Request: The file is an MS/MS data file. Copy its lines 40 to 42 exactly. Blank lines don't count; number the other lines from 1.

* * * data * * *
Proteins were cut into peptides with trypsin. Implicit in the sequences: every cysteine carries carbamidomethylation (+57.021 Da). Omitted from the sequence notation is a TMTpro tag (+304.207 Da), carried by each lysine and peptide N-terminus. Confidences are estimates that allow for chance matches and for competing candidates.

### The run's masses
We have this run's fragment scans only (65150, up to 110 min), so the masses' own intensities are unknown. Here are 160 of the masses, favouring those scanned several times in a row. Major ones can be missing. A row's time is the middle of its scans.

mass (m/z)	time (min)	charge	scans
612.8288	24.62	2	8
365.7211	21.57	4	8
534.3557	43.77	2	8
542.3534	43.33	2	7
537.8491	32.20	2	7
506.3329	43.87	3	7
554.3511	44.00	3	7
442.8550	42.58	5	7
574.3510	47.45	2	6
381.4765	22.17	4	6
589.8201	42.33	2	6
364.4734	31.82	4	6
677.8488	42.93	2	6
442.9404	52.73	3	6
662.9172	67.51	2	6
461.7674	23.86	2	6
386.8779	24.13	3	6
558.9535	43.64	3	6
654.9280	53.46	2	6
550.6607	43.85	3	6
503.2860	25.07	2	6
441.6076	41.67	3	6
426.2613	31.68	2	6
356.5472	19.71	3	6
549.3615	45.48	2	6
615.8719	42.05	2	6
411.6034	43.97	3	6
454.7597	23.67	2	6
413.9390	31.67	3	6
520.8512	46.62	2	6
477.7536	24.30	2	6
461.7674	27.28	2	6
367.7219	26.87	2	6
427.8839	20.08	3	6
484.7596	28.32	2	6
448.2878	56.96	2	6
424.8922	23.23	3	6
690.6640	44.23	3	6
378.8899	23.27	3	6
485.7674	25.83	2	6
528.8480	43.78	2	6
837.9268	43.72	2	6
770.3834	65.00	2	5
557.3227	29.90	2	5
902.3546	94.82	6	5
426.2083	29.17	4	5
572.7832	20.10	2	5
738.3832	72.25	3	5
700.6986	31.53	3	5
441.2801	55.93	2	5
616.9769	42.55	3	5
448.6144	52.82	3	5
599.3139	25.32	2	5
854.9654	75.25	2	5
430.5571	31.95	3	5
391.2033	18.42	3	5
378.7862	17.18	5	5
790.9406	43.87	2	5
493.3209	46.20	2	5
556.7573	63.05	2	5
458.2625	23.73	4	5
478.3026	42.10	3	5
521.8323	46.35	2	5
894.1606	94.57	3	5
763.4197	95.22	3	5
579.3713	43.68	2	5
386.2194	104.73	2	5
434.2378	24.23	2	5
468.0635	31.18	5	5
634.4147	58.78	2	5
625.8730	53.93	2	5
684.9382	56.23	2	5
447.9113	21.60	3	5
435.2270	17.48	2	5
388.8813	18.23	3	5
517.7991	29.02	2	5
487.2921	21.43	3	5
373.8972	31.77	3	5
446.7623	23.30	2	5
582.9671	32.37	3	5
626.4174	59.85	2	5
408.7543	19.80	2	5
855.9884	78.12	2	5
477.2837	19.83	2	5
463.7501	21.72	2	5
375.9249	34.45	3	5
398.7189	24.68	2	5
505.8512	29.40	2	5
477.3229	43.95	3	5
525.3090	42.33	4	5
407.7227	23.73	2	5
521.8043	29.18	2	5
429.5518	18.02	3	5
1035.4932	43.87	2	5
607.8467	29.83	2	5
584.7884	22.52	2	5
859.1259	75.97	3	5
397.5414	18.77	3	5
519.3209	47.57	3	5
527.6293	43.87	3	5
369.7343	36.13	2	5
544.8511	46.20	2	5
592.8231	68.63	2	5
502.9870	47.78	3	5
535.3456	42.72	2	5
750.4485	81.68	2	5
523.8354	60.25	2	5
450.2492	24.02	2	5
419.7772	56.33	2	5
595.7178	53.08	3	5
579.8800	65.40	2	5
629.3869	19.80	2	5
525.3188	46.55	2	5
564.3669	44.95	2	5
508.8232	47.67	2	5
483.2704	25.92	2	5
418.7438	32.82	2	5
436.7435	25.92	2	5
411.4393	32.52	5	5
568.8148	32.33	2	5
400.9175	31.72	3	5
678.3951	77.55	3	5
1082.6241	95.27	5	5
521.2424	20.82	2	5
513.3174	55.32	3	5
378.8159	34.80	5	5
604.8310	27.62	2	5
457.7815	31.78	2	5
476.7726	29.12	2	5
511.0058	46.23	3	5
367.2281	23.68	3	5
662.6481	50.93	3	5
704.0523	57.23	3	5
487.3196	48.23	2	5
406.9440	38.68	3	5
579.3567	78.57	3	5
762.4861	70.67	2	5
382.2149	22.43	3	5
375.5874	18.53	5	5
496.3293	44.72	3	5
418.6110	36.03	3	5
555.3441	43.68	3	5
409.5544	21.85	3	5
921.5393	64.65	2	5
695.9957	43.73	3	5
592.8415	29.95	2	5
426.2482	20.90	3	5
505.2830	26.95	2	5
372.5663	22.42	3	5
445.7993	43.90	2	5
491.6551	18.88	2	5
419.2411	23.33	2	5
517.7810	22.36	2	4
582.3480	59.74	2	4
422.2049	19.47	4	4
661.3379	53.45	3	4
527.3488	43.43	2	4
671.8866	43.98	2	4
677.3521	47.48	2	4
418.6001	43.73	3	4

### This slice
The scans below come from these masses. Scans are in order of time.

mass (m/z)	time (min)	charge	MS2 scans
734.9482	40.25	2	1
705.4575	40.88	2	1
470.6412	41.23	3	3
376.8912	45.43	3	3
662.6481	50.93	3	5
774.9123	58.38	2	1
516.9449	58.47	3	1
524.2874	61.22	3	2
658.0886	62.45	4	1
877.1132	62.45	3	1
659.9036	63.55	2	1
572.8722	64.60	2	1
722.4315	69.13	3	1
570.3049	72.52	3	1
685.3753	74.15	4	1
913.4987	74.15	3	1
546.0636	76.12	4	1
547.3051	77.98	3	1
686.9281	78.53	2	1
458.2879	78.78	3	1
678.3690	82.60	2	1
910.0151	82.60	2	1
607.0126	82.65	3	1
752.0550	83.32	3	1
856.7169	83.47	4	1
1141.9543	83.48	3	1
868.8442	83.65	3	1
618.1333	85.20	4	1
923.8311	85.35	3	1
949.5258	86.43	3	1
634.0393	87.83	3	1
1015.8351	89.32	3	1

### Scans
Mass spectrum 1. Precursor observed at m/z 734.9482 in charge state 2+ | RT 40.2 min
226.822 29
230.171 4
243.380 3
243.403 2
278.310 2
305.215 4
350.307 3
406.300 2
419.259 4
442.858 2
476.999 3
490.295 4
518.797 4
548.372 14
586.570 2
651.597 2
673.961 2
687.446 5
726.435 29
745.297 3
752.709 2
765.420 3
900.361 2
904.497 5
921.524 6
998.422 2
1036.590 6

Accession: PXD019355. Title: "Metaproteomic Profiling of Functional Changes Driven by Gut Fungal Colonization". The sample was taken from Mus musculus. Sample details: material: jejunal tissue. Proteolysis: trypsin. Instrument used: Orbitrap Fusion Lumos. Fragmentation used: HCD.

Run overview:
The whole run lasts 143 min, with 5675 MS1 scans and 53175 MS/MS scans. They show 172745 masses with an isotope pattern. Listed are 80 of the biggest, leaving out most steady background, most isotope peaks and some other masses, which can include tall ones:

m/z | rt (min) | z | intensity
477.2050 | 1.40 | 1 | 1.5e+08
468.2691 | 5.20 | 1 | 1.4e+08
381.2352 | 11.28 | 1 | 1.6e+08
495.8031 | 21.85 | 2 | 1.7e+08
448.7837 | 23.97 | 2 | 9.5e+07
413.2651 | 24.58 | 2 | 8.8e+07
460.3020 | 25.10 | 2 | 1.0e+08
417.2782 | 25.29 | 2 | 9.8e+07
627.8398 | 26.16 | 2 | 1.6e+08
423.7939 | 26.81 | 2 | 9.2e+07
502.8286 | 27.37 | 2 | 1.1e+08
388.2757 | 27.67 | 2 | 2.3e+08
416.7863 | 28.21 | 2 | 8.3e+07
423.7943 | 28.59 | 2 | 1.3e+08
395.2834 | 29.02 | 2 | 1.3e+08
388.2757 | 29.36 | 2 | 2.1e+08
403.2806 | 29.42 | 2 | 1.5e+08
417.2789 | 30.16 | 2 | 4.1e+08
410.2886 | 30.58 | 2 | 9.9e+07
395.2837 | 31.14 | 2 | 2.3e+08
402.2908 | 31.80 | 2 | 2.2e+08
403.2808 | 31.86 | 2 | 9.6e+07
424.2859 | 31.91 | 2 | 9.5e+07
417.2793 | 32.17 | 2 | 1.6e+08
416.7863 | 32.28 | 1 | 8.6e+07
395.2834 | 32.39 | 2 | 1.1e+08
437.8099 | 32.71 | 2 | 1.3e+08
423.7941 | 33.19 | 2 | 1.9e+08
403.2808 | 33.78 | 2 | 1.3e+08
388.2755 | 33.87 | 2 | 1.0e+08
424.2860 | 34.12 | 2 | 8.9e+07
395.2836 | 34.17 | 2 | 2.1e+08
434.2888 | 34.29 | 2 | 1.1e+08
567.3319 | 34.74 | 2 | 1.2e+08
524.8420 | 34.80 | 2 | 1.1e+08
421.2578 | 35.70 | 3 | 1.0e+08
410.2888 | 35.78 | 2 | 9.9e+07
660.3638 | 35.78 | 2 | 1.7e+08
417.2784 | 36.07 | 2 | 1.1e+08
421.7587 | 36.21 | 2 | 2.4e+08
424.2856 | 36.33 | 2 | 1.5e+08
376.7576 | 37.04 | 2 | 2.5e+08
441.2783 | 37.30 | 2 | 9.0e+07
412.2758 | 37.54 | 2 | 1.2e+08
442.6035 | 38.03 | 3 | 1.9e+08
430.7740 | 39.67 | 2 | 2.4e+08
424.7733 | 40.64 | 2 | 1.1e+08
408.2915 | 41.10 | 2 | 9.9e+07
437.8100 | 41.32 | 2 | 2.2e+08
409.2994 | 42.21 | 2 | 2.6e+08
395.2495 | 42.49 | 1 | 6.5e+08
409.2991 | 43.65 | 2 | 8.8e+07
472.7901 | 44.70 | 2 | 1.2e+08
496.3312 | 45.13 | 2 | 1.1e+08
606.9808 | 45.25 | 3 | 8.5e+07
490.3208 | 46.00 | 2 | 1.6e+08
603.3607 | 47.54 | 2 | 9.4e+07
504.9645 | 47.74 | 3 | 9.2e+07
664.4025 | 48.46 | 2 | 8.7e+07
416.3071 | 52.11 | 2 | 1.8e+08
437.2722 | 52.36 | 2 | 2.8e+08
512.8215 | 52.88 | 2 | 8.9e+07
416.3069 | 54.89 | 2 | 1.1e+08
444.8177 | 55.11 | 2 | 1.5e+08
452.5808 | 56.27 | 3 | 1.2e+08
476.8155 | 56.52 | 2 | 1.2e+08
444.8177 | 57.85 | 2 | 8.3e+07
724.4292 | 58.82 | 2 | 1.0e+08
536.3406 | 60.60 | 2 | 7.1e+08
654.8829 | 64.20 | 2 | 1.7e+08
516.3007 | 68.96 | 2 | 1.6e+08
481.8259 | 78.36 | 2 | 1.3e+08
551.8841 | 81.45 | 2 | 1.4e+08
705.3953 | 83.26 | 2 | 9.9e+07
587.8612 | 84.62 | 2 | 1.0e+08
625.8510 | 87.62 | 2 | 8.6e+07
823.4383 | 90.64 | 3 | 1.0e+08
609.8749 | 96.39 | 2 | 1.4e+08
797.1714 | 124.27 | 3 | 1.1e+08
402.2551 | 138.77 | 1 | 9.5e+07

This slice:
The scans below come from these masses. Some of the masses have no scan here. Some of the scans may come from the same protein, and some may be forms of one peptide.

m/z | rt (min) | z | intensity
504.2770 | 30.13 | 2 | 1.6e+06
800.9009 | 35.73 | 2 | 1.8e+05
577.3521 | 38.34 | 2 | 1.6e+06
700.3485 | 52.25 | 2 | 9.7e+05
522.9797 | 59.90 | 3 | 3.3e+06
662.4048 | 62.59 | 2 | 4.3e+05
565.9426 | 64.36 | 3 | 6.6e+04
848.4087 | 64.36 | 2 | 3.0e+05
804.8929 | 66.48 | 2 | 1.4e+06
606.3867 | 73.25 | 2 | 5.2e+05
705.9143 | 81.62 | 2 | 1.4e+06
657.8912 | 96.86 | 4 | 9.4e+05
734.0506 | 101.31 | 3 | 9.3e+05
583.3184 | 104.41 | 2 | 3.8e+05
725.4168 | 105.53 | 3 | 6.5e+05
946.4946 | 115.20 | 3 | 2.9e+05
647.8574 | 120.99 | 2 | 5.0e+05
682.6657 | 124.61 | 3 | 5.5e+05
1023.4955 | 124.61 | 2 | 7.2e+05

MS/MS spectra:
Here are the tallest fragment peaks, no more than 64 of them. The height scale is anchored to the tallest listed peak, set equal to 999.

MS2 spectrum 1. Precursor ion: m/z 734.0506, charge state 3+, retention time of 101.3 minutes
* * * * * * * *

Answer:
448.2878	56.96	2	6
424.8922	23.23	3	6
690.6640	44.23	3	6